SA students design crowd control contraption

Fresh from making their presence felt at Microsoft’s recent world cup of technology in Poland, South African students Kieron Ekron and Jacobus Bijker are hoping that their innovative crowd control system will be taken to the next level.

The University of Johannesburg students arrived in Warsaw for The Imagine Cup earlier this month (July 3 – 8) on a wave of optimism buoyed by the vuvuzela and the 2010 Soccer World Cup in South Africa.

Like Bafana Bafana who went out fighting but did not make the next round, Ekron and Bijker were thrilled to have made the shortlist of 400 hi-tech student programmers from all over the world. They were a hit with their vuvuzela, as students from all around the world took turns to have a blow. Confident and encouraged by the positivity towards South Africa, the duo was expected to make the next round but found themselves up against stiff competition.

This year, the big winners were from Thailand and Taiwan, where Team Skeek won in the Software design category for their project that translates sign language, while the Taiwan’s SmarterME scored in the Embedded Development category with a device that targets a home’s biggest energy user. The other big winner was the team By Implication from the Philippines, which won in Game Design for its game that uses social media to encourage young people to get involved in volunteering.

“It was good to see that our solution and system is on par with the best the world has to offer,” says Ekron. “Of the 300,000 students worldwide that competed in the Imagine Cup, only 400 made it into the finals. Although we may not have made it into the second round of the competition, we have had a lot of interest expressed in our system during the 2 days of the showcase.”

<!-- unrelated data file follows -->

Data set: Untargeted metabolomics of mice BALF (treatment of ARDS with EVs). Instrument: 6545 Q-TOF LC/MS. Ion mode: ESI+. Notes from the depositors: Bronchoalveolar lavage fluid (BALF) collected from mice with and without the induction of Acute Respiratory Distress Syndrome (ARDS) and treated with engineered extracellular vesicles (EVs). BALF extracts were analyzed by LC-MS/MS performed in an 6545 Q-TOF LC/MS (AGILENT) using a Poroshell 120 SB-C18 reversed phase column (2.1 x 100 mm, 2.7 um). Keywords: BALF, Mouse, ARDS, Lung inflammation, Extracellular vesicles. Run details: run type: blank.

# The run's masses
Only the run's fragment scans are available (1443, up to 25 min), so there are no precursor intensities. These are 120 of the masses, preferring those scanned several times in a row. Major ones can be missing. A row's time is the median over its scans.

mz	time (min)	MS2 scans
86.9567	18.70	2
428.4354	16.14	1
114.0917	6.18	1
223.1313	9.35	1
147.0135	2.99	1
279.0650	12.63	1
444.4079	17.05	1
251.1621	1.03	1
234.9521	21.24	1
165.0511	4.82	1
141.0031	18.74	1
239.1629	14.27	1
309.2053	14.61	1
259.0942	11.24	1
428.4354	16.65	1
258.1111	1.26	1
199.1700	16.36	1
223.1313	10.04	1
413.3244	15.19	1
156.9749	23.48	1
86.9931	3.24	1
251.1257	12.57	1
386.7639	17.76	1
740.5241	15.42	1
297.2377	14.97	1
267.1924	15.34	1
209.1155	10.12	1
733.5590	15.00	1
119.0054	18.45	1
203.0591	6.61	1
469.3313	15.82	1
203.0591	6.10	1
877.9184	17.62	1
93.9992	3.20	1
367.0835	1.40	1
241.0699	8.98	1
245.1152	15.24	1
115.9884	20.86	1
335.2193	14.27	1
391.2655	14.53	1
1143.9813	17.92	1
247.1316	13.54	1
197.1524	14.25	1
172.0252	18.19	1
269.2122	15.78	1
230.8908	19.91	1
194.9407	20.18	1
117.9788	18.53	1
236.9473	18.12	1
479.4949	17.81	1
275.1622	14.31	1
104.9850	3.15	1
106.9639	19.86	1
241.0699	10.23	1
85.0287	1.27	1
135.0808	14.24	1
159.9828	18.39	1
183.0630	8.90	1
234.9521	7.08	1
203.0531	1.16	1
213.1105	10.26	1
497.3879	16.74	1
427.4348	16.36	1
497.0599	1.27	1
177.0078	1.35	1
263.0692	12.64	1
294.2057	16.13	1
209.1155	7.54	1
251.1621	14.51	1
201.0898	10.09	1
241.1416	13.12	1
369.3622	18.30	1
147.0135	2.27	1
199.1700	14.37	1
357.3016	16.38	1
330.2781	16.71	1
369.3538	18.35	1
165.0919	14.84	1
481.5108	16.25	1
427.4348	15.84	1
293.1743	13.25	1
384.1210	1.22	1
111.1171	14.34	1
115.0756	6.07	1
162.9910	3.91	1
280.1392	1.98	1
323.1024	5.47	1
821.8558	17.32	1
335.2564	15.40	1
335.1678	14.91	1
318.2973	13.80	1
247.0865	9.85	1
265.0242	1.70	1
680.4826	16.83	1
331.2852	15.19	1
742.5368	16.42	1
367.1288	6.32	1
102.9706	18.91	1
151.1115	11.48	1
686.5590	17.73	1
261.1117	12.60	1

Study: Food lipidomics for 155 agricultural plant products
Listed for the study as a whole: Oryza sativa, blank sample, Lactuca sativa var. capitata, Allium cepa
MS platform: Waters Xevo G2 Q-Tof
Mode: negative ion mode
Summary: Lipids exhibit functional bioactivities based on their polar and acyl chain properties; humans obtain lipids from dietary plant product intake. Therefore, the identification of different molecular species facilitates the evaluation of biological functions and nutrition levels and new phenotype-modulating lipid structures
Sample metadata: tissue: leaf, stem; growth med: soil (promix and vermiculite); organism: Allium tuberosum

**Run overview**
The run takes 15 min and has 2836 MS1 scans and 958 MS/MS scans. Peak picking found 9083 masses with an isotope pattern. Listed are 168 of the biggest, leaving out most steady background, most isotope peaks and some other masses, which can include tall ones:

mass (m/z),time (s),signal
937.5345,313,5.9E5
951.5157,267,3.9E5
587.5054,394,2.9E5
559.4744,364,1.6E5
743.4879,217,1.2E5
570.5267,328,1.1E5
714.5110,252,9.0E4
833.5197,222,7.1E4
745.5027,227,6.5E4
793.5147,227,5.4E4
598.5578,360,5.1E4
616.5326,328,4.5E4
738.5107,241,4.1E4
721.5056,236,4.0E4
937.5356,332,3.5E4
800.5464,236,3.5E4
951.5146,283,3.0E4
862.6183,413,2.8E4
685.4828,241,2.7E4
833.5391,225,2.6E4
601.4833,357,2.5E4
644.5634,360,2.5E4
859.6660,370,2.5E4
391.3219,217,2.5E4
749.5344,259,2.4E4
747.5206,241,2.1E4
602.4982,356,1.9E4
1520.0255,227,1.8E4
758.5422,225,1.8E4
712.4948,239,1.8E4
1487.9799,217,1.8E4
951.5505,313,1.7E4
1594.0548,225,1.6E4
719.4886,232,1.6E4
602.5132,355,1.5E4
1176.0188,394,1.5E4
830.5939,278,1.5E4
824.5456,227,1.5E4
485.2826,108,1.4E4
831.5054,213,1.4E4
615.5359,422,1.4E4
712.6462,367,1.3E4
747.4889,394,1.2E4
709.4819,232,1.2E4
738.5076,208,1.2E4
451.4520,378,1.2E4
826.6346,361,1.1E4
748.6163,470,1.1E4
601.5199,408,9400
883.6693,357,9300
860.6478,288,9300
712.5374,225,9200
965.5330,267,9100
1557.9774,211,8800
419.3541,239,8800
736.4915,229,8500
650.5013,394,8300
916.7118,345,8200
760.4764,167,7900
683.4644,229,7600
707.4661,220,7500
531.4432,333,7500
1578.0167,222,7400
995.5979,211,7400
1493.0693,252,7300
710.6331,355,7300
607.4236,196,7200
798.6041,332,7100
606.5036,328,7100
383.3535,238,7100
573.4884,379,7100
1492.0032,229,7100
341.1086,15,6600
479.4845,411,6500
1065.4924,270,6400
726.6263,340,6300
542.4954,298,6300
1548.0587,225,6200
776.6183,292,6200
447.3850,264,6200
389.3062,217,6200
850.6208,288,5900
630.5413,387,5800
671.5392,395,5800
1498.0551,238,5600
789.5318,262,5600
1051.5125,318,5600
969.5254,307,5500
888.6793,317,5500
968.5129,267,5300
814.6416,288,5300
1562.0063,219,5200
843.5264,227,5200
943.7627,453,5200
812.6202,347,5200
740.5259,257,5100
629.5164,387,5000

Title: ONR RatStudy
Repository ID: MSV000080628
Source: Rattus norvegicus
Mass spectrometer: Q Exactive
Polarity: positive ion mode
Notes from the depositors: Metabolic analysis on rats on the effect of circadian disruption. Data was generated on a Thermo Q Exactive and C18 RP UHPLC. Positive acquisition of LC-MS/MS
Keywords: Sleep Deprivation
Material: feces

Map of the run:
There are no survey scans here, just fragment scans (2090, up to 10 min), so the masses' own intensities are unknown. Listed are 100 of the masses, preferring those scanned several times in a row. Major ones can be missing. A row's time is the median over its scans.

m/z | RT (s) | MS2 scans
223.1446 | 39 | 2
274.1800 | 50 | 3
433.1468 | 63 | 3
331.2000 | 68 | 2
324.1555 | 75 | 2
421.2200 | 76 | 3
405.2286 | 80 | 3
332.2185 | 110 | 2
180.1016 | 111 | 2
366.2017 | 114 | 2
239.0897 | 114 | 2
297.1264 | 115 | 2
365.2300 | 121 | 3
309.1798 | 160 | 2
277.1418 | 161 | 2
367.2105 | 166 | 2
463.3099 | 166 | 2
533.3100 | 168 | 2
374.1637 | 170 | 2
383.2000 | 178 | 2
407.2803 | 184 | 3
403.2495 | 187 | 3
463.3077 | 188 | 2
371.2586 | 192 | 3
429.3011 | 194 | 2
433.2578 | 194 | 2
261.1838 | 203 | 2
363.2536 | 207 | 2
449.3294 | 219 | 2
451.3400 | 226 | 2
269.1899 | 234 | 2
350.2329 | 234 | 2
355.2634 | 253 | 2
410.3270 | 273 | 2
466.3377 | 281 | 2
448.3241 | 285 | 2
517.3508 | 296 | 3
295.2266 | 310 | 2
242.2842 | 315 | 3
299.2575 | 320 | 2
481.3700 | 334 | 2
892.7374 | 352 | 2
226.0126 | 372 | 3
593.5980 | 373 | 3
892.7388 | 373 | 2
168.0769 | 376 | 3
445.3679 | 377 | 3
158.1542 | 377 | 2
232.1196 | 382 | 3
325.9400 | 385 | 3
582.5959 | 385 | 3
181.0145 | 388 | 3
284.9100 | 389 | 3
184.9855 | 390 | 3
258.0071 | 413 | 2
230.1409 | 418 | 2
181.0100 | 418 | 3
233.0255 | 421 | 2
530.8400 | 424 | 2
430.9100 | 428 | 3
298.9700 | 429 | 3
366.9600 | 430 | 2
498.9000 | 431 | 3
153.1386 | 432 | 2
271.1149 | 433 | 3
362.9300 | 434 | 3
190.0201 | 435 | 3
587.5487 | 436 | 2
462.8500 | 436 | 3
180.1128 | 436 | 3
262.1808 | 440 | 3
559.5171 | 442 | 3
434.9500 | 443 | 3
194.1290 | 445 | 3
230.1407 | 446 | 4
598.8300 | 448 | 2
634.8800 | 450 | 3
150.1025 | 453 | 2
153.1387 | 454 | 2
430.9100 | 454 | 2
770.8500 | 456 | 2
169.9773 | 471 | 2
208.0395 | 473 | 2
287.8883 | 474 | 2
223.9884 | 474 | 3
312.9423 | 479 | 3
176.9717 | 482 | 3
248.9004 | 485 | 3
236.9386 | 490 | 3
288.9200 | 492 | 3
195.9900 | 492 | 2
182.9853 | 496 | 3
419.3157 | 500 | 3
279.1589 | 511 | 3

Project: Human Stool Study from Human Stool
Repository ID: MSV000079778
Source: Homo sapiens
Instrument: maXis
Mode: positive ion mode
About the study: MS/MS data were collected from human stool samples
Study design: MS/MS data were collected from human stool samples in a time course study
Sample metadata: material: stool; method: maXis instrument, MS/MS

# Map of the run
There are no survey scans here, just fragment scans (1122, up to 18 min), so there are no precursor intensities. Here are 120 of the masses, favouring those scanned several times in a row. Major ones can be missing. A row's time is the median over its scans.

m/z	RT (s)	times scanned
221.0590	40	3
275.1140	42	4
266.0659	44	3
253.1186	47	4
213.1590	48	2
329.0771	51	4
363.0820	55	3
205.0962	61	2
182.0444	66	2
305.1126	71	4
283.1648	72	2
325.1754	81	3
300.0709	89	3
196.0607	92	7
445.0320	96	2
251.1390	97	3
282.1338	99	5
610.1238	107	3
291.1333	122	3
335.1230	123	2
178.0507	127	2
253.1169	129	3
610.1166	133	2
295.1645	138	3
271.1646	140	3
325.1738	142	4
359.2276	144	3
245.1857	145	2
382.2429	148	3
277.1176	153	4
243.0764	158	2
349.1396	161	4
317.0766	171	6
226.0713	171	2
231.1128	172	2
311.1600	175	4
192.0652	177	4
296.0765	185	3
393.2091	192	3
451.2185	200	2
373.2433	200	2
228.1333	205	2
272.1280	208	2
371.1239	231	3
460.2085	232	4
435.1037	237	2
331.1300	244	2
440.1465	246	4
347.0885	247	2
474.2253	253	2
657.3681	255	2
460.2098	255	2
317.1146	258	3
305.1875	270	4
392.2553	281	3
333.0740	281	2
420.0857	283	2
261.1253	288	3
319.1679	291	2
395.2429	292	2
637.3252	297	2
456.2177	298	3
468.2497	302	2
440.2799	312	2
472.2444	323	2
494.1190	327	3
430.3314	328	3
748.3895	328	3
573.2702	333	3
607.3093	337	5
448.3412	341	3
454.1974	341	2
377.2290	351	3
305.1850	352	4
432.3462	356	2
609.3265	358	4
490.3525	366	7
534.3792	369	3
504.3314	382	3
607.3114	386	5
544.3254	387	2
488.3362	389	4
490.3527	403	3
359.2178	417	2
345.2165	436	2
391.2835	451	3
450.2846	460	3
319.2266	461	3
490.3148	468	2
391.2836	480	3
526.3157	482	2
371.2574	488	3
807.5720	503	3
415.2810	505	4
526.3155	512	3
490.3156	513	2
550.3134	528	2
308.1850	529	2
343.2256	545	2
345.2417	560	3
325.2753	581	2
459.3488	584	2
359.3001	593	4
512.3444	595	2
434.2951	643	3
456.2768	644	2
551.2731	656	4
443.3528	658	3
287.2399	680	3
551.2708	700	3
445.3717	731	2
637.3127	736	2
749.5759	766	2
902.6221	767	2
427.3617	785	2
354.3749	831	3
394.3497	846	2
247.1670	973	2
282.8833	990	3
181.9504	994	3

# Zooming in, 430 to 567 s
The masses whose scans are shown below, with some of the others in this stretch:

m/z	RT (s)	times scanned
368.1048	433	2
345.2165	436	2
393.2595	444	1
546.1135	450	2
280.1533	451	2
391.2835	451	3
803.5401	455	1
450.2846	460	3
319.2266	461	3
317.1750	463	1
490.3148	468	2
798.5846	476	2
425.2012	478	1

Last year, the duo won the South African leg of the global contest, which has been running since 2003. “Jaco and I have had a terrific time in Warsaw, where we’ve enjoyed touring the city and seeing the sights,” he continues. “The competition has been a rewarding experience, in that meeting the other teams, seeing what they have done and learning from them has been a once in a lifetime opportunity.”

Although they seemed confident and comfortable when difficult questions were asked, Ekron added that making their presentation to the judges was a nerve-wracking experience. “No matter how many times you practice a presentation, or how well you prepare, there’s always the fear that something could go wrong. Luckily, our presentation went very well, and was well received by the judges, with two of them returning to our stand during the showcase to tell us that they really enjoyed our system.”

UJ’s Academy for Information Technology Professor, Elize Ehlers, says the programme has evolved from a simple stadium crowd control solution to cater for a much broader reach of applicability.

“With South Africa hosting the World Cup and logistics personnel scrambling to get services positioned in the right place at the right time, it becomes all too apparent that computer-generated simulation packages are the solution of the future, saving both time and money in enhancing security and delivering a satisfactory end-user experience,” said Prof Ehlers.

South Africa’s recent record in the competition has been exemplary, with the 2008 Imagine Cup winners, – a solution to SA’s frenetic public transport systems – still hailed as one of the competition’s overall biggest success stories.

The head of Microsoft’s developer and platform team, Clifford de Wit, says the pair represents the next generation of technology and business leaders in South Africa. “Their creativity and innovation demonstrates how technology can make a difference in peoples’ lives in the way we think, work and communicate,” said De Wit. “Those aspiring to become technology leaders need to continue getting their hands dirty playing with technology and pushing the boundaries of innovation.”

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SA students design crowd control contraption